06/17/2002

Armstrong’s Ceiling Recycling Program Passes 6,000,000 Square Foot Milestone

Ceiling Tiles Diverted From Landfills

 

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Armstrong World Industries Inc

CHICAGO, June 10 – Armstrong World Industries today announced that its Ceiling Recycling Program has already diverted more than six million square feet of old acoustical ceiling tiles from landfills since the inception of the program just three years ago. 

The program, which is the first of it kind, enables building owners to quickly and easily ship old ceilings from renovation projects to an Armstrong ceiling plant as an alternative to landfill disposal.  Under the program, Armstrong even pays freight costs for shipping the old ceilings, which it uses as raw materials in the manufacture on new, high-performance acoustical ceilings.

Since it introduced the program in 1999, Armstrong has recycled 6,070,000 square feet of discarded ceiling tiles, or enough ceiling tiles to cover 125 football fields. This total also represents 4,249,350 pounds, or more than 2,100 tons, of construction waste that would have normally been dumped in landfills.

Company Has Environmental Heritage

According to Joann Davis Brayman, Armstrong’s Vice President of Marketing for Commercial Ceilings, the company has a long history of diverting post-industrial and post-consumer waste from landfills by using waste from other industries to manufacture its ceilings.  The recycling program takes this environmental heritage a step further. 

“The Ceiling Recycling Program is designed to help our customers reduce their impact on the environment by redirecting used ceiling tiles from landfills back to Armstrong, thereby creating a closed loop manufacturing process,” she says.  “We have made a pledge to manufacture our products in an environmentally responsible fashion.  Through the recycling program, we honor that commitment by offering a valuable end to what typically would have been thrown away.”

Program Involves Three Steps

The program involves three simple steps.  First, building owners need to verify with Armstrong that their old ceiling tiles can be recycled.  The old tiles do not need to be Armstrong products to qualify for the program.

Following verification, owners must stack their old ceiling tiles on pallets and wrap them for pick-up.  More detailed information on packaging procedures is available from Armstrong.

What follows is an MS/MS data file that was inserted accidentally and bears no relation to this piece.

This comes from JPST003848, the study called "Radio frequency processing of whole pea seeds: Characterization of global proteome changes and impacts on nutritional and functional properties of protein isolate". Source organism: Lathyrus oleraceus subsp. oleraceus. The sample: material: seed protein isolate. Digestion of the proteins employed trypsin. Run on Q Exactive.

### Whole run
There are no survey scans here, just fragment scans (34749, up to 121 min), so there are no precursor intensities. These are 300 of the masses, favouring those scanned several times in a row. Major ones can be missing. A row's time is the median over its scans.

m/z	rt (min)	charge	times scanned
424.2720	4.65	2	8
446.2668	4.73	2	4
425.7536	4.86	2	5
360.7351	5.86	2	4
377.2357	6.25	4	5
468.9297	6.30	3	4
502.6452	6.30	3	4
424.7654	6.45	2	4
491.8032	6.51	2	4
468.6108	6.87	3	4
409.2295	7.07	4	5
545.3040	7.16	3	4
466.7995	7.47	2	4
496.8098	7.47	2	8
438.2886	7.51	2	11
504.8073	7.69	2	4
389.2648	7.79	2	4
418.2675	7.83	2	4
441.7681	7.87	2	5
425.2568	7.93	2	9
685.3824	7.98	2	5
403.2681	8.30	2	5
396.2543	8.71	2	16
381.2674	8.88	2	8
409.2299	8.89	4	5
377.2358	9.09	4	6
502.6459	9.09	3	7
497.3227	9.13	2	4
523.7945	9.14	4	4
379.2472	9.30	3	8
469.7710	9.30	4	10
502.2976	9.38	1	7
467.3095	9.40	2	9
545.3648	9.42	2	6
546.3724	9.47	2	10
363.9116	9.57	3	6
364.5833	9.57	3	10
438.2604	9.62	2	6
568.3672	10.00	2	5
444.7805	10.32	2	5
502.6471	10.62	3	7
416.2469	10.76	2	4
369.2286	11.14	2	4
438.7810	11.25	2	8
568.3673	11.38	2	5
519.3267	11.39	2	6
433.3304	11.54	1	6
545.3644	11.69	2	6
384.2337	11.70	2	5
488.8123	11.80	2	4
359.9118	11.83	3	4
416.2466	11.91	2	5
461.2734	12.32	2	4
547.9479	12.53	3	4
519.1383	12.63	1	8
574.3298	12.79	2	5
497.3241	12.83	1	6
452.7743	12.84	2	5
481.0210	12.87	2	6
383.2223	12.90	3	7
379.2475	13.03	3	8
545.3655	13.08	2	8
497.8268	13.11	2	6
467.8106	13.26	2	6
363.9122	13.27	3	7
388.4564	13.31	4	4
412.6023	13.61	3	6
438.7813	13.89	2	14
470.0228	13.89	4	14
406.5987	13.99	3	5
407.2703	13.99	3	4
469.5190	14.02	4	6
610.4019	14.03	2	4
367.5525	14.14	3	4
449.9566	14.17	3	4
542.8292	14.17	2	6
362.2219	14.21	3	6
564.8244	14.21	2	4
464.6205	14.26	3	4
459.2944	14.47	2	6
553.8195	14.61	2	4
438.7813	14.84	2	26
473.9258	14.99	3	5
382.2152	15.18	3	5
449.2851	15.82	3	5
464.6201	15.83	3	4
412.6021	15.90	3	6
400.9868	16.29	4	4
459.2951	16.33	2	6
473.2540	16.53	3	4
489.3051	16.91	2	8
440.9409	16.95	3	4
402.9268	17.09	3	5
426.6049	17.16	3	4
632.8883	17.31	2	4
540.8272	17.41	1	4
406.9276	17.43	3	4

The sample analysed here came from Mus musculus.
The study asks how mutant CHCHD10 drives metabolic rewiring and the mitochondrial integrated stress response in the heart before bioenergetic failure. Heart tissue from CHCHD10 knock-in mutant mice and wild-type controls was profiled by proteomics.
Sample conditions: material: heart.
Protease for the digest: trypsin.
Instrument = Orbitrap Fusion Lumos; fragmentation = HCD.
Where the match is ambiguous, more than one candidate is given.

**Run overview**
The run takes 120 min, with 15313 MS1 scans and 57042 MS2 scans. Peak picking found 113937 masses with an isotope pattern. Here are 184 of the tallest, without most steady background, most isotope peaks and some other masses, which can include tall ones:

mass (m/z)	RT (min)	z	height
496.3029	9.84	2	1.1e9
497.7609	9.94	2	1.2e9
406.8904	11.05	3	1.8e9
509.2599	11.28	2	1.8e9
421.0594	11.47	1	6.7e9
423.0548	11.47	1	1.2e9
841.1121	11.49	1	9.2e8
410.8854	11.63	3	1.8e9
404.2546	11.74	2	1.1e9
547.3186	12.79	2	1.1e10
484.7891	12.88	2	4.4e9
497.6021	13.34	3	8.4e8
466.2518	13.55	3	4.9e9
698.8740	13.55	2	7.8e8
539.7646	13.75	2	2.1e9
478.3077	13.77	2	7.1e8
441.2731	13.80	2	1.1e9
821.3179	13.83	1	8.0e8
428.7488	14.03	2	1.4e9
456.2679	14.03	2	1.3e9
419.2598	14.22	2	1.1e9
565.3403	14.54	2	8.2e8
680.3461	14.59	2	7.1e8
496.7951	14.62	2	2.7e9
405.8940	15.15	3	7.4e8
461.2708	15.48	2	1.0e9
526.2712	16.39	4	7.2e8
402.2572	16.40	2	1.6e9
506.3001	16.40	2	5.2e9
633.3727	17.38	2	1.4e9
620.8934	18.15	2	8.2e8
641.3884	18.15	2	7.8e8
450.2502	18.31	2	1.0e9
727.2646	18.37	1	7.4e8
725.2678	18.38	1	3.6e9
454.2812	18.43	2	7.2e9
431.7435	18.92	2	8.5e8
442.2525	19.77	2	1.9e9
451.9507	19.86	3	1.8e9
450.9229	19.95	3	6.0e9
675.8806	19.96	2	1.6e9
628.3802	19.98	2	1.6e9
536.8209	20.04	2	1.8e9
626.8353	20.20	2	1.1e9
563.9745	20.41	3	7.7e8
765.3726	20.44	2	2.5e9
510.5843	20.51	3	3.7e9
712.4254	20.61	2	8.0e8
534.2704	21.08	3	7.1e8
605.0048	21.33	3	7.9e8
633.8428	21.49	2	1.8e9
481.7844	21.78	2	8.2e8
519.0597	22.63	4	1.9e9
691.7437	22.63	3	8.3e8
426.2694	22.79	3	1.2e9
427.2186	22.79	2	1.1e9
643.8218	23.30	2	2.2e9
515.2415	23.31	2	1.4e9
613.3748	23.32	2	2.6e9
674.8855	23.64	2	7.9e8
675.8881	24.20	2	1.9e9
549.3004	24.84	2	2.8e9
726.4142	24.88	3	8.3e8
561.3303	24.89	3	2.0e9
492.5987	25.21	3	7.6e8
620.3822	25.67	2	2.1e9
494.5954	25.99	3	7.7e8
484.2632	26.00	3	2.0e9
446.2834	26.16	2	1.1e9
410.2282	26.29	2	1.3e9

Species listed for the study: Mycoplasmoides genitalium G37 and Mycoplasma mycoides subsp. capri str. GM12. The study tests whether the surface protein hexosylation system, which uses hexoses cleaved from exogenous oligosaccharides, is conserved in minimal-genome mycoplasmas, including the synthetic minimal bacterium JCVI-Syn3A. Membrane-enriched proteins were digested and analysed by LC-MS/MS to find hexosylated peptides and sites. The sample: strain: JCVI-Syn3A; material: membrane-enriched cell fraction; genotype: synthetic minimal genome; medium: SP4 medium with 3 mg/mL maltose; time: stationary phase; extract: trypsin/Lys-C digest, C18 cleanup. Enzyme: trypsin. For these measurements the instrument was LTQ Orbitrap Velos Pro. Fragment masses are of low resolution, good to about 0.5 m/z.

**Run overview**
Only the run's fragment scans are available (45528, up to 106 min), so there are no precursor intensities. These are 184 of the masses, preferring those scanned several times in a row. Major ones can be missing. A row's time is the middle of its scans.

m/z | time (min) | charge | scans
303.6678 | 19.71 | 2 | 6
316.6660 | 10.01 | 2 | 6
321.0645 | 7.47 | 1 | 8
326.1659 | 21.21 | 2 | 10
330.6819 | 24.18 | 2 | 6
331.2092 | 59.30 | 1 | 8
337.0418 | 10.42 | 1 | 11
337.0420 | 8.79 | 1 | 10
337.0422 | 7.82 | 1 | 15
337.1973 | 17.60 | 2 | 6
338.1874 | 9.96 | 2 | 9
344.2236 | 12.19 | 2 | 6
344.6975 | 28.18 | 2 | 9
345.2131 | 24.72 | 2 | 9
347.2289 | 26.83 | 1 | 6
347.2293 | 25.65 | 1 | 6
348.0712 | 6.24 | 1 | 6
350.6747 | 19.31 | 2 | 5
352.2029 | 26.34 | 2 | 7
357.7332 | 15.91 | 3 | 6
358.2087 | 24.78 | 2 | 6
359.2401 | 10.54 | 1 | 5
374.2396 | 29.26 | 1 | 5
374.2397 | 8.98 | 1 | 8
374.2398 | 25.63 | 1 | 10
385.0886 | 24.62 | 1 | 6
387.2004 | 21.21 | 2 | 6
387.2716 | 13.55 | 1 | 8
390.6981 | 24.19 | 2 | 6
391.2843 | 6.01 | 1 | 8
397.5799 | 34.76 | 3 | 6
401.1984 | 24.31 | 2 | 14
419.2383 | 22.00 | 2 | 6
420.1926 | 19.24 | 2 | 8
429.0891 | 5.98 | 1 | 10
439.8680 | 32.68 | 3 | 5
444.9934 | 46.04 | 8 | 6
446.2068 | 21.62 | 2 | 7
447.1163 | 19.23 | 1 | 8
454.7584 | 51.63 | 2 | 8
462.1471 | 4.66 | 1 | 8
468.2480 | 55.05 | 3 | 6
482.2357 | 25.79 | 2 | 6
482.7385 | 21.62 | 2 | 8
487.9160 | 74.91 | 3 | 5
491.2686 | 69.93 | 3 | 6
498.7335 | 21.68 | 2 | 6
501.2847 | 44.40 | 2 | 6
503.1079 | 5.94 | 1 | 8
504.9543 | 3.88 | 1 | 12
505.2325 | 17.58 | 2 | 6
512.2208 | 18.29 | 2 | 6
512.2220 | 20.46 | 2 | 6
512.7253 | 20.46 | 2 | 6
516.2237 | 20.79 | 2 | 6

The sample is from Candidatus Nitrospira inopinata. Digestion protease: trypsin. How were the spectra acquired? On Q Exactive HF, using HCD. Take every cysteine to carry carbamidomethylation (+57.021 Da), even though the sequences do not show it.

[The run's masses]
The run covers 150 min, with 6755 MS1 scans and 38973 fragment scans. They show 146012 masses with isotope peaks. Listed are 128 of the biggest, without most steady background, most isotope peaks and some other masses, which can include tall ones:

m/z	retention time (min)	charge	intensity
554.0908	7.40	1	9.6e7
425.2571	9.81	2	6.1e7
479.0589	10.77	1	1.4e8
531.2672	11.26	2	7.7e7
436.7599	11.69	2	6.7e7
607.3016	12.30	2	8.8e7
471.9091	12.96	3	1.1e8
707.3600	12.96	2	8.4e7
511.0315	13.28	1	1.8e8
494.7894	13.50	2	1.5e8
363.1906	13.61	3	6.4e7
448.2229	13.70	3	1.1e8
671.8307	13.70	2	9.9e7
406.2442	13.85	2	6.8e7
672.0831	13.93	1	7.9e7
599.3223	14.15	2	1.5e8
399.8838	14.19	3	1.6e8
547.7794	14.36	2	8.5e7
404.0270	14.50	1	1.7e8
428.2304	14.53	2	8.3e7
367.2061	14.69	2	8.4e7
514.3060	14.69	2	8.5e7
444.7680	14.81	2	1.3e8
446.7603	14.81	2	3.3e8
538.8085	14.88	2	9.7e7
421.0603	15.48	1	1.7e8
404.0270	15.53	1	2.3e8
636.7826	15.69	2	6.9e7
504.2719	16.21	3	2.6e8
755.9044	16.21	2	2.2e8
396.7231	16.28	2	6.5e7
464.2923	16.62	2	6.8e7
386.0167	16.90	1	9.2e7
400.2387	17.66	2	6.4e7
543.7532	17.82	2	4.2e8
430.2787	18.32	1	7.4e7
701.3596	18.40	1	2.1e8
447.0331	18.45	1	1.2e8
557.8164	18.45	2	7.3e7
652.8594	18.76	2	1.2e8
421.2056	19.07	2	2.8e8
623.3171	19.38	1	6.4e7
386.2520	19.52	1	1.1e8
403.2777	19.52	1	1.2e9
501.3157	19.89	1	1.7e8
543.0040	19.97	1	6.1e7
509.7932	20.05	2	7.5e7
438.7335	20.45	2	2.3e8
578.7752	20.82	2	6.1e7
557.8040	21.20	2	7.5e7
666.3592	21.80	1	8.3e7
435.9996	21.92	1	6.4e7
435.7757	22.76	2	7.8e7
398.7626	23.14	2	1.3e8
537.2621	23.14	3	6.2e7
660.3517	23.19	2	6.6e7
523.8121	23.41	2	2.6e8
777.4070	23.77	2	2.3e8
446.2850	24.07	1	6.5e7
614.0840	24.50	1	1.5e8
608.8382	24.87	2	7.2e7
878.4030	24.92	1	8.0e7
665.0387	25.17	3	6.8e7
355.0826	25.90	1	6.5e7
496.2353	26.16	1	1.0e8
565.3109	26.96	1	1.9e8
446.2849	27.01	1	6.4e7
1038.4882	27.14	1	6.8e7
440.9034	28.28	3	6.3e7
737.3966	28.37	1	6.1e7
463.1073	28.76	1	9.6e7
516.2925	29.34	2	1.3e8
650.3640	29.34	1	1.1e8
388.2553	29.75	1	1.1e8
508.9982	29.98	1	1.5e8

Once there is a full trailer load of old ceilings, the owner simply needs to contact Armstrong.  The company will then arrange for a truck to pick up the material anywhere in the continental United States and transfer it to its nearest manufacturing facility.  Armstrong will pay the freight for shipment to the plant.

The process for recycling old ceilings has proven to be nearly as fast as dumping them, so the program has little, if any, adverse impact on demolition schedules.  It can also be less costly than the cost of local handling, transport, dumpster and landfill fees.

Among the environmentally sensitive companies that have already participated in the program in their attempts to reduce landfill disposal of building materials are Herman Miller, Microsoft, Aetna, Food Lion, Stop and Shop, and others.

Ceilings Contain Recycled Materials

All Armstrong ceilings contain recycled materials, and many consist of more than two-thirds recycled content.  While a portion of the content is old scrap ceiling material, Armstrong also uses waste products from other industries to manufacture its new ceilings.  Most of that waste is in the form of old newspapers and other newsprint, and a by-product of steel production called “mineral wool.”

To obtain additional information on the Ceiling Recycling Program, call 1-877-ARMSTRONG (1-877-276-7876) or visit www.armstrong.com.

Armstrong World Industries, a subsidiary of Armstrong Holdings, Inc., is a global leader in the design, innovation and manufacture of floors, ceilings and cabinets.  In 2001, Armstrong’s net sales totaled more than $3.0 billion.  Based in Lancaster, PA, Armstrong has 57 plants in 14 countries and nearly 16,000 employees worldwide. 

 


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